An Immodest Proposal


In comments in the TDN this week, both Dr. Bramlage and Arthur Hancock took the position that Lasix needs to be banned because bettors want that to happen, and handle will suffer if we don’t (click here). Those gentlemen are certainly qualified to comment as professionals about veterinary medicine and breeding, but when it comes to bettors and handle, they are playing in my ballpark. My handle is seven figures a year, and I produce high-end handicapping data used by hundreds of big bettors, including some who bet more than I do. And that idea isn’t just untrue, it’s dangerously wrong.

Dr. Bramlage says “the general public doesn’t understand” Lasix. I don’t know whether families picnicking at Saratoga understand Lasix or not, but I do know those people don’t drive handle. Allen Gutterman once estimated that 2% of those betting are responsible for 50% of handle, and my guess is that 10% of us generate close to 90%. We are not passive “fans”– we are horseplayers, participants in the industry. And I can tell you for a fact that we make it our business to understand Lasix as it applies to handicapping, and that not a single horseplayer I have talked to will bet MORE if Lasix is banned. It would add an extra unhandicappable variable to each horse in every race, and more confusion. Some of us–like me–would bet less.

People bet when they have an opinion. The stronger the opinion, the more likely they are to bet, and the more money they will bet. Things that create uncertainty hinder investment in business, and the same applies here as well. Not knowing whether the reason a horse stopped last time was because he bled, and whether the problem has since been dealt with, creates uncertainty. Factoring in the randomness that someone in the field will bleed today, at a short price, creates uncertainty.

It’s worth thinking about why Lasix is the only drug that is listed in the program. And it’s worth thinking about how people would pay for and bet on the basis of inside information that would become crucial if Lasix is banned, and how that would affect public perception. It’s happening now with illegal drugs, and it has destroyed the morale and enthusiasm of many horseplayers. I see it all the time on the board at my website.

It’s also worth thinking about something that happened a few years ago, when the industry went tearing off to build synthetic tracks, without talking to those of us who were going to have to try to answer undecipherable questions about how each individual horse was going to handle each surface, and make decisions about betting those races (or not). Is everyone happy about how that worked out?

There are two major problems with the drug debate that is currently going on in our industry. The first is that the Lasix issue is being lumped in with the illegal drug issue, because both involve drugs, and in some cases because people have agendas. I’ve been heavily involved in trying to stop cheating in our game for a long time, not for idealistic reasons, but because money is being stolen from honest horsemen and horseplayers (like yours truly). Attempting to stop something illegal, which everyone agrees about, and attaching it to banning a legal therapeutic drug, which is controversial, is like having a bill to fix the Veterans Administration, and combining it with declaring war on Iran, because both involve the army. As long as it’s both or none, movement will be impossible on the non-controversial part, the relatively low-hanging fruit.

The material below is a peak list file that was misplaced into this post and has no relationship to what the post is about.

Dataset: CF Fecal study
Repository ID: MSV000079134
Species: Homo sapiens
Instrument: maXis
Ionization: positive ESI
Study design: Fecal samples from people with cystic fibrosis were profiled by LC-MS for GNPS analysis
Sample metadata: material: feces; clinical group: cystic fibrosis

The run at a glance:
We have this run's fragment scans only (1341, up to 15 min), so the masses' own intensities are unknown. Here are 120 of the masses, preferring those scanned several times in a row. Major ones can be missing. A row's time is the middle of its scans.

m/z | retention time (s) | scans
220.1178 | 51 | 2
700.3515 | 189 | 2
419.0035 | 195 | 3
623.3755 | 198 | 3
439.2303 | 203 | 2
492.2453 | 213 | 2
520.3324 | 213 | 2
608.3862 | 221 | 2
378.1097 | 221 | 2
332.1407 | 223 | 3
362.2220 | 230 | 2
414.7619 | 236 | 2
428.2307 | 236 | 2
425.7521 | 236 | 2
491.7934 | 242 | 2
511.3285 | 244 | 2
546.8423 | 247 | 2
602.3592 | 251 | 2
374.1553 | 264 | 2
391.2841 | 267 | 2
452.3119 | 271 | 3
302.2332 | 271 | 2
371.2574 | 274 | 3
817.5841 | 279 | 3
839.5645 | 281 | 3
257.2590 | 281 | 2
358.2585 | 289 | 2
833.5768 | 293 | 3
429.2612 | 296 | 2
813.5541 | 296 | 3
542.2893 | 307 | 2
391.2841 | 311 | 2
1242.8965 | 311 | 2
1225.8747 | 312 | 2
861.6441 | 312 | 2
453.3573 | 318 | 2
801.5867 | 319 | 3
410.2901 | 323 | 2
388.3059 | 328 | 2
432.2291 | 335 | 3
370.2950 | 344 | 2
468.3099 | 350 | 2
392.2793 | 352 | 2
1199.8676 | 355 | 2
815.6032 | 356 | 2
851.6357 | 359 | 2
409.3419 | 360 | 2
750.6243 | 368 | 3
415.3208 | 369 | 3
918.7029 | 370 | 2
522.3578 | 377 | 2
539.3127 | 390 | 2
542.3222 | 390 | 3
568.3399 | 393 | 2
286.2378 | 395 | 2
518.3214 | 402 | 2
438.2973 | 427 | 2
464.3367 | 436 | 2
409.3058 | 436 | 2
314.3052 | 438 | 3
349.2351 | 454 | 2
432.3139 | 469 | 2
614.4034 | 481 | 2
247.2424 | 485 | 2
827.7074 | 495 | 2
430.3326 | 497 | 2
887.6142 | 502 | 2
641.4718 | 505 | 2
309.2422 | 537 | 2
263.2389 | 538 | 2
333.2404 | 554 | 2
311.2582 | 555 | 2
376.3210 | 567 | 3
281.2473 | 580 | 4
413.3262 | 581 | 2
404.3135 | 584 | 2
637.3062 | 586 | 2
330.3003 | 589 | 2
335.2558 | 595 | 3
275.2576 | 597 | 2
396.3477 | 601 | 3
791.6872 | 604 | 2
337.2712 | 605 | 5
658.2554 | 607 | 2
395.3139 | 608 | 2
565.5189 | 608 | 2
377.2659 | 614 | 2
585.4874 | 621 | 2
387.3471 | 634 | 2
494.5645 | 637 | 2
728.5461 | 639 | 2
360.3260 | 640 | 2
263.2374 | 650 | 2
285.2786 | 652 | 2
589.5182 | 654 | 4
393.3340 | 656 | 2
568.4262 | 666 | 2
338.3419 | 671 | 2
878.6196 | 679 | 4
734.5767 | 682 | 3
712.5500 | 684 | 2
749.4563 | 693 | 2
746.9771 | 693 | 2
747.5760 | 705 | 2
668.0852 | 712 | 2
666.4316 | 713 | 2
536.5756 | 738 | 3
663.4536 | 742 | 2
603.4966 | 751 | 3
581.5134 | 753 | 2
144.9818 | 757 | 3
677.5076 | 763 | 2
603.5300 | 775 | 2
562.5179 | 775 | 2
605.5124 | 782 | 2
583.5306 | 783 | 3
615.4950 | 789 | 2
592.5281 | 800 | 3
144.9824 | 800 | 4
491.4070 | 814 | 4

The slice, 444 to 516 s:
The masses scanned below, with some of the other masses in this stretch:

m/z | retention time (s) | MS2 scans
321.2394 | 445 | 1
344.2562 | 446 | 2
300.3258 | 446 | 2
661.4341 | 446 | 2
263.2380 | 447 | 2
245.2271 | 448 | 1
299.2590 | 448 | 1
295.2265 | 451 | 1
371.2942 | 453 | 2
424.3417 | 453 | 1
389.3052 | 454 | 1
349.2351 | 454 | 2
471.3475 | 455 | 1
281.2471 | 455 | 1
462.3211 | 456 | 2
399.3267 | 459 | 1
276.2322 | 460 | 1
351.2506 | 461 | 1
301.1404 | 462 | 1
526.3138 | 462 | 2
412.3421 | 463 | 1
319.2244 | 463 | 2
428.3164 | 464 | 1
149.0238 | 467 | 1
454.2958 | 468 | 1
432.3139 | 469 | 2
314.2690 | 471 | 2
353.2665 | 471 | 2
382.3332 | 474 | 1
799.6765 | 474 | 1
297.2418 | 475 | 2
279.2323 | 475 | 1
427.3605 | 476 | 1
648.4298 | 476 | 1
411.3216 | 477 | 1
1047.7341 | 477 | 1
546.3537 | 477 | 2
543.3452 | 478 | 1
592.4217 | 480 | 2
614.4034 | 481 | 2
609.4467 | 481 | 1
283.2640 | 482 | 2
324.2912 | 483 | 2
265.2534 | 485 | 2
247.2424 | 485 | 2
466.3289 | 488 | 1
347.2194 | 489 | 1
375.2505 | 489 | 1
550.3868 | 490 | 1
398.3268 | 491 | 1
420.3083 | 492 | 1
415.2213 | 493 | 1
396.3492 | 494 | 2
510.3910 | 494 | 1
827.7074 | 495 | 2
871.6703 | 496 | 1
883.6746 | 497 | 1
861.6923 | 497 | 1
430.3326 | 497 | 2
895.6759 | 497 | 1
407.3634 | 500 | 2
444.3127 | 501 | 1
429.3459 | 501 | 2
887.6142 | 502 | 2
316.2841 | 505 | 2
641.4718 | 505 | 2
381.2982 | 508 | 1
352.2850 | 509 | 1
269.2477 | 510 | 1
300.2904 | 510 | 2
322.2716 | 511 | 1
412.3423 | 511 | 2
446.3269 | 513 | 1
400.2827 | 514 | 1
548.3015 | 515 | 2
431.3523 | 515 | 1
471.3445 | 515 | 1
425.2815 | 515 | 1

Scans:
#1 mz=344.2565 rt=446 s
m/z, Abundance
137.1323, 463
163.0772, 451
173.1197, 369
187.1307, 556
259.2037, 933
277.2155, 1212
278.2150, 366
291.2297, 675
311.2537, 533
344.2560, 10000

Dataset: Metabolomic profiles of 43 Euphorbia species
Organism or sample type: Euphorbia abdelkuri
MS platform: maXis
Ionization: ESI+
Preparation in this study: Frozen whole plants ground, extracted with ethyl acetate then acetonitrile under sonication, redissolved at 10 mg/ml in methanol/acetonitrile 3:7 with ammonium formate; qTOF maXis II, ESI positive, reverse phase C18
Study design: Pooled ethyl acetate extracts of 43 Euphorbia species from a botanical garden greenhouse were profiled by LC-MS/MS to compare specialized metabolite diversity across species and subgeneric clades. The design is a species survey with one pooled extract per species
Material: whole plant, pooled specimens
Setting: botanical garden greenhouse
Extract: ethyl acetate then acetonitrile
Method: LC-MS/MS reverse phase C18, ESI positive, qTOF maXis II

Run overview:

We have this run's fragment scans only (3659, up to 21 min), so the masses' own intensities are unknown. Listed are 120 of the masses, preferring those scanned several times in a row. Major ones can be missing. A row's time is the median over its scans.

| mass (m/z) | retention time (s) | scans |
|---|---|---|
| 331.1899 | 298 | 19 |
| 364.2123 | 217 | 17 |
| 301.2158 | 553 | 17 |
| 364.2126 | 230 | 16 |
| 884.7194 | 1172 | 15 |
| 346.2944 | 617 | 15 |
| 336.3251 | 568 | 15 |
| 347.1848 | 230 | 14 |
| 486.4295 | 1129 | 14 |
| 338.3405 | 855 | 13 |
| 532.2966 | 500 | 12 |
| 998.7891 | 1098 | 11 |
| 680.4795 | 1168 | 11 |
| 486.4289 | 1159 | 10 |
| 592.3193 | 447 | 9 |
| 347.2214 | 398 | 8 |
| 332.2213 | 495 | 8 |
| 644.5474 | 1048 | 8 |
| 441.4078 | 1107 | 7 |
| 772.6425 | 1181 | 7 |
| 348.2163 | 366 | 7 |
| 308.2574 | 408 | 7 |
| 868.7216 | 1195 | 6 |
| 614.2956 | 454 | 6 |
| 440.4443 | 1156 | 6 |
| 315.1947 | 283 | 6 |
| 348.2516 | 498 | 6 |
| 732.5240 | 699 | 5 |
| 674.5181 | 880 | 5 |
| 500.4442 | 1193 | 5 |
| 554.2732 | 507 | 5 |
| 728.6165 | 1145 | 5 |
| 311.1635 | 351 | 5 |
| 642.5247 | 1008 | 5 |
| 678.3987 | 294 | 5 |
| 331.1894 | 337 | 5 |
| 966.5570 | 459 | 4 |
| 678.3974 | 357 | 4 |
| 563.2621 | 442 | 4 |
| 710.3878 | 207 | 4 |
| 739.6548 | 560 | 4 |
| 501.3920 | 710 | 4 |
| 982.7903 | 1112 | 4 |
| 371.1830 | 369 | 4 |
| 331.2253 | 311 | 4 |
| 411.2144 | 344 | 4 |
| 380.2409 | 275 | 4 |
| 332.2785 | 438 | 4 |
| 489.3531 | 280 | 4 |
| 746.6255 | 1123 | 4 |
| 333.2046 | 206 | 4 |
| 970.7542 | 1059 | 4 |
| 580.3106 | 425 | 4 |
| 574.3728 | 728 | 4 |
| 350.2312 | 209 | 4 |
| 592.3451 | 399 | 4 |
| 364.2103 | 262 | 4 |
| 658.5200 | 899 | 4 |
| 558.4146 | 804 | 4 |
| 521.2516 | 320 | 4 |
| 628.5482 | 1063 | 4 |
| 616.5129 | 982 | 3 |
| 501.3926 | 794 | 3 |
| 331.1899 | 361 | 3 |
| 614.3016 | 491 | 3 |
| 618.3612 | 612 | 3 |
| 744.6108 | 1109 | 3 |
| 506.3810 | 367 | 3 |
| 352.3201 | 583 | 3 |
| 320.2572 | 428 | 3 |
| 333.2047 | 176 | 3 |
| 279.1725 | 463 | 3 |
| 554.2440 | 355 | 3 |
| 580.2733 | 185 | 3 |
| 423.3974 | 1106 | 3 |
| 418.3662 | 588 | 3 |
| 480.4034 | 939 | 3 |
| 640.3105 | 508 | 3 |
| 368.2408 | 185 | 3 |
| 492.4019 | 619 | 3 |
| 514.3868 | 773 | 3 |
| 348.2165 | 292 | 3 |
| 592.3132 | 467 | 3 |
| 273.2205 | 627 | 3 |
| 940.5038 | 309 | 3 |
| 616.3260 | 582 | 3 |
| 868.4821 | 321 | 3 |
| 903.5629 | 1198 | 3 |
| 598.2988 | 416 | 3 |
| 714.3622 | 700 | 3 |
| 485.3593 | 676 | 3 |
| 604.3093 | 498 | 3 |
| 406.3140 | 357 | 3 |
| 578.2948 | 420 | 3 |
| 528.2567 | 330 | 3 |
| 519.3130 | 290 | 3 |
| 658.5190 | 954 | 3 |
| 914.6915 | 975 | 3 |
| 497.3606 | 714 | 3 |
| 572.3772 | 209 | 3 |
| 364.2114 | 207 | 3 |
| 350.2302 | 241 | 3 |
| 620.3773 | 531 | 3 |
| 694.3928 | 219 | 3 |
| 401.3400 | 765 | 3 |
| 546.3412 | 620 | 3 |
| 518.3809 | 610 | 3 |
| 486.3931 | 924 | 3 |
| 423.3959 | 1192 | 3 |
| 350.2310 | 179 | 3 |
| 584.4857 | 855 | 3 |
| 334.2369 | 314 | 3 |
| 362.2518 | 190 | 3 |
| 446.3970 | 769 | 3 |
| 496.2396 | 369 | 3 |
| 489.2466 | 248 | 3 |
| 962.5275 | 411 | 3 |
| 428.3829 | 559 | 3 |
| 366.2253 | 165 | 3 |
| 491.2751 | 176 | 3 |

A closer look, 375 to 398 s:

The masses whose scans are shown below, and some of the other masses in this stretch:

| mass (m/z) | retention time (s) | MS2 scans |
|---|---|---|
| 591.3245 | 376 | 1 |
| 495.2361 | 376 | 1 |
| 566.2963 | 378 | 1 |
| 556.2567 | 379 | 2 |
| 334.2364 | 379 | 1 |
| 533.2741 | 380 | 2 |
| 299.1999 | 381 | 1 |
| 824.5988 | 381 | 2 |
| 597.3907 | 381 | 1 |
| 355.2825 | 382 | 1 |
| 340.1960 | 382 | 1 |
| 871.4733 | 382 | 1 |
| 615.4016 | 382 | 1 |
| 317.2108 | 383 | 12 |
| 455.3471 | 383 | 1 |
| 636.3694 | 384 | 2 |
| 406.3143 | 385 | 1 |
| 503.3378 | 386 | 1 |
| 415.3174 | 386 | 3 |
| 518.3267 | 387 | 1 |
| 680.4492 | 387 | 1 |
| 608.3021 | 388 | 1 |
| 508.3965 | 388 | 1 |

The second problem is that only two alternatives are being discussed regarding Lasix, and that’s a false choice. It’s not simply they all get to run on it, or none do. So here’s a rational, pragmatic proposal to deal with Lasix. Not as a sports issue, but as a business issue– because this is a business first, and a sport second. If you don’t think so, try it without bettors.

First of all, starting with next year’s 2yo crop, we go back to the way it used to be– to get on Lasix a horse has to be certified as a bleeder by a state vet, not your own vet, following a race or work. Second, any horse who goes on Lasix has to carry a five-pound penalty. From what work I’ve been able to do on this with very little data that looks about right, but after a year there will be lots of data, and the penalty can be tinkered with. Third, older horses currently on Lasix have the option of staying on it– and accepting the five-pound penalty.

The idea is to allow the horses that really need medicine to get it, and to remove the incentive for others to use it. Best guess is this will drastically reduce the number of horses on Lasix over time, and enable us to concentrate on real problems, like the fact that nasal strip info is not being provided to the betting public, which is ridiculous. And oh yeah, the minor problem we have with illegal drugs–which is killing our industry.

Jerry Brown is the president of Thoro-Graph Inc. ( publisher of data used by professional horseplayers and horsemen. As a consultant, he is responsible for the purchase of 87 stakes winners including Victory Gallop, Distorted Humor, and Rachel Alexandra.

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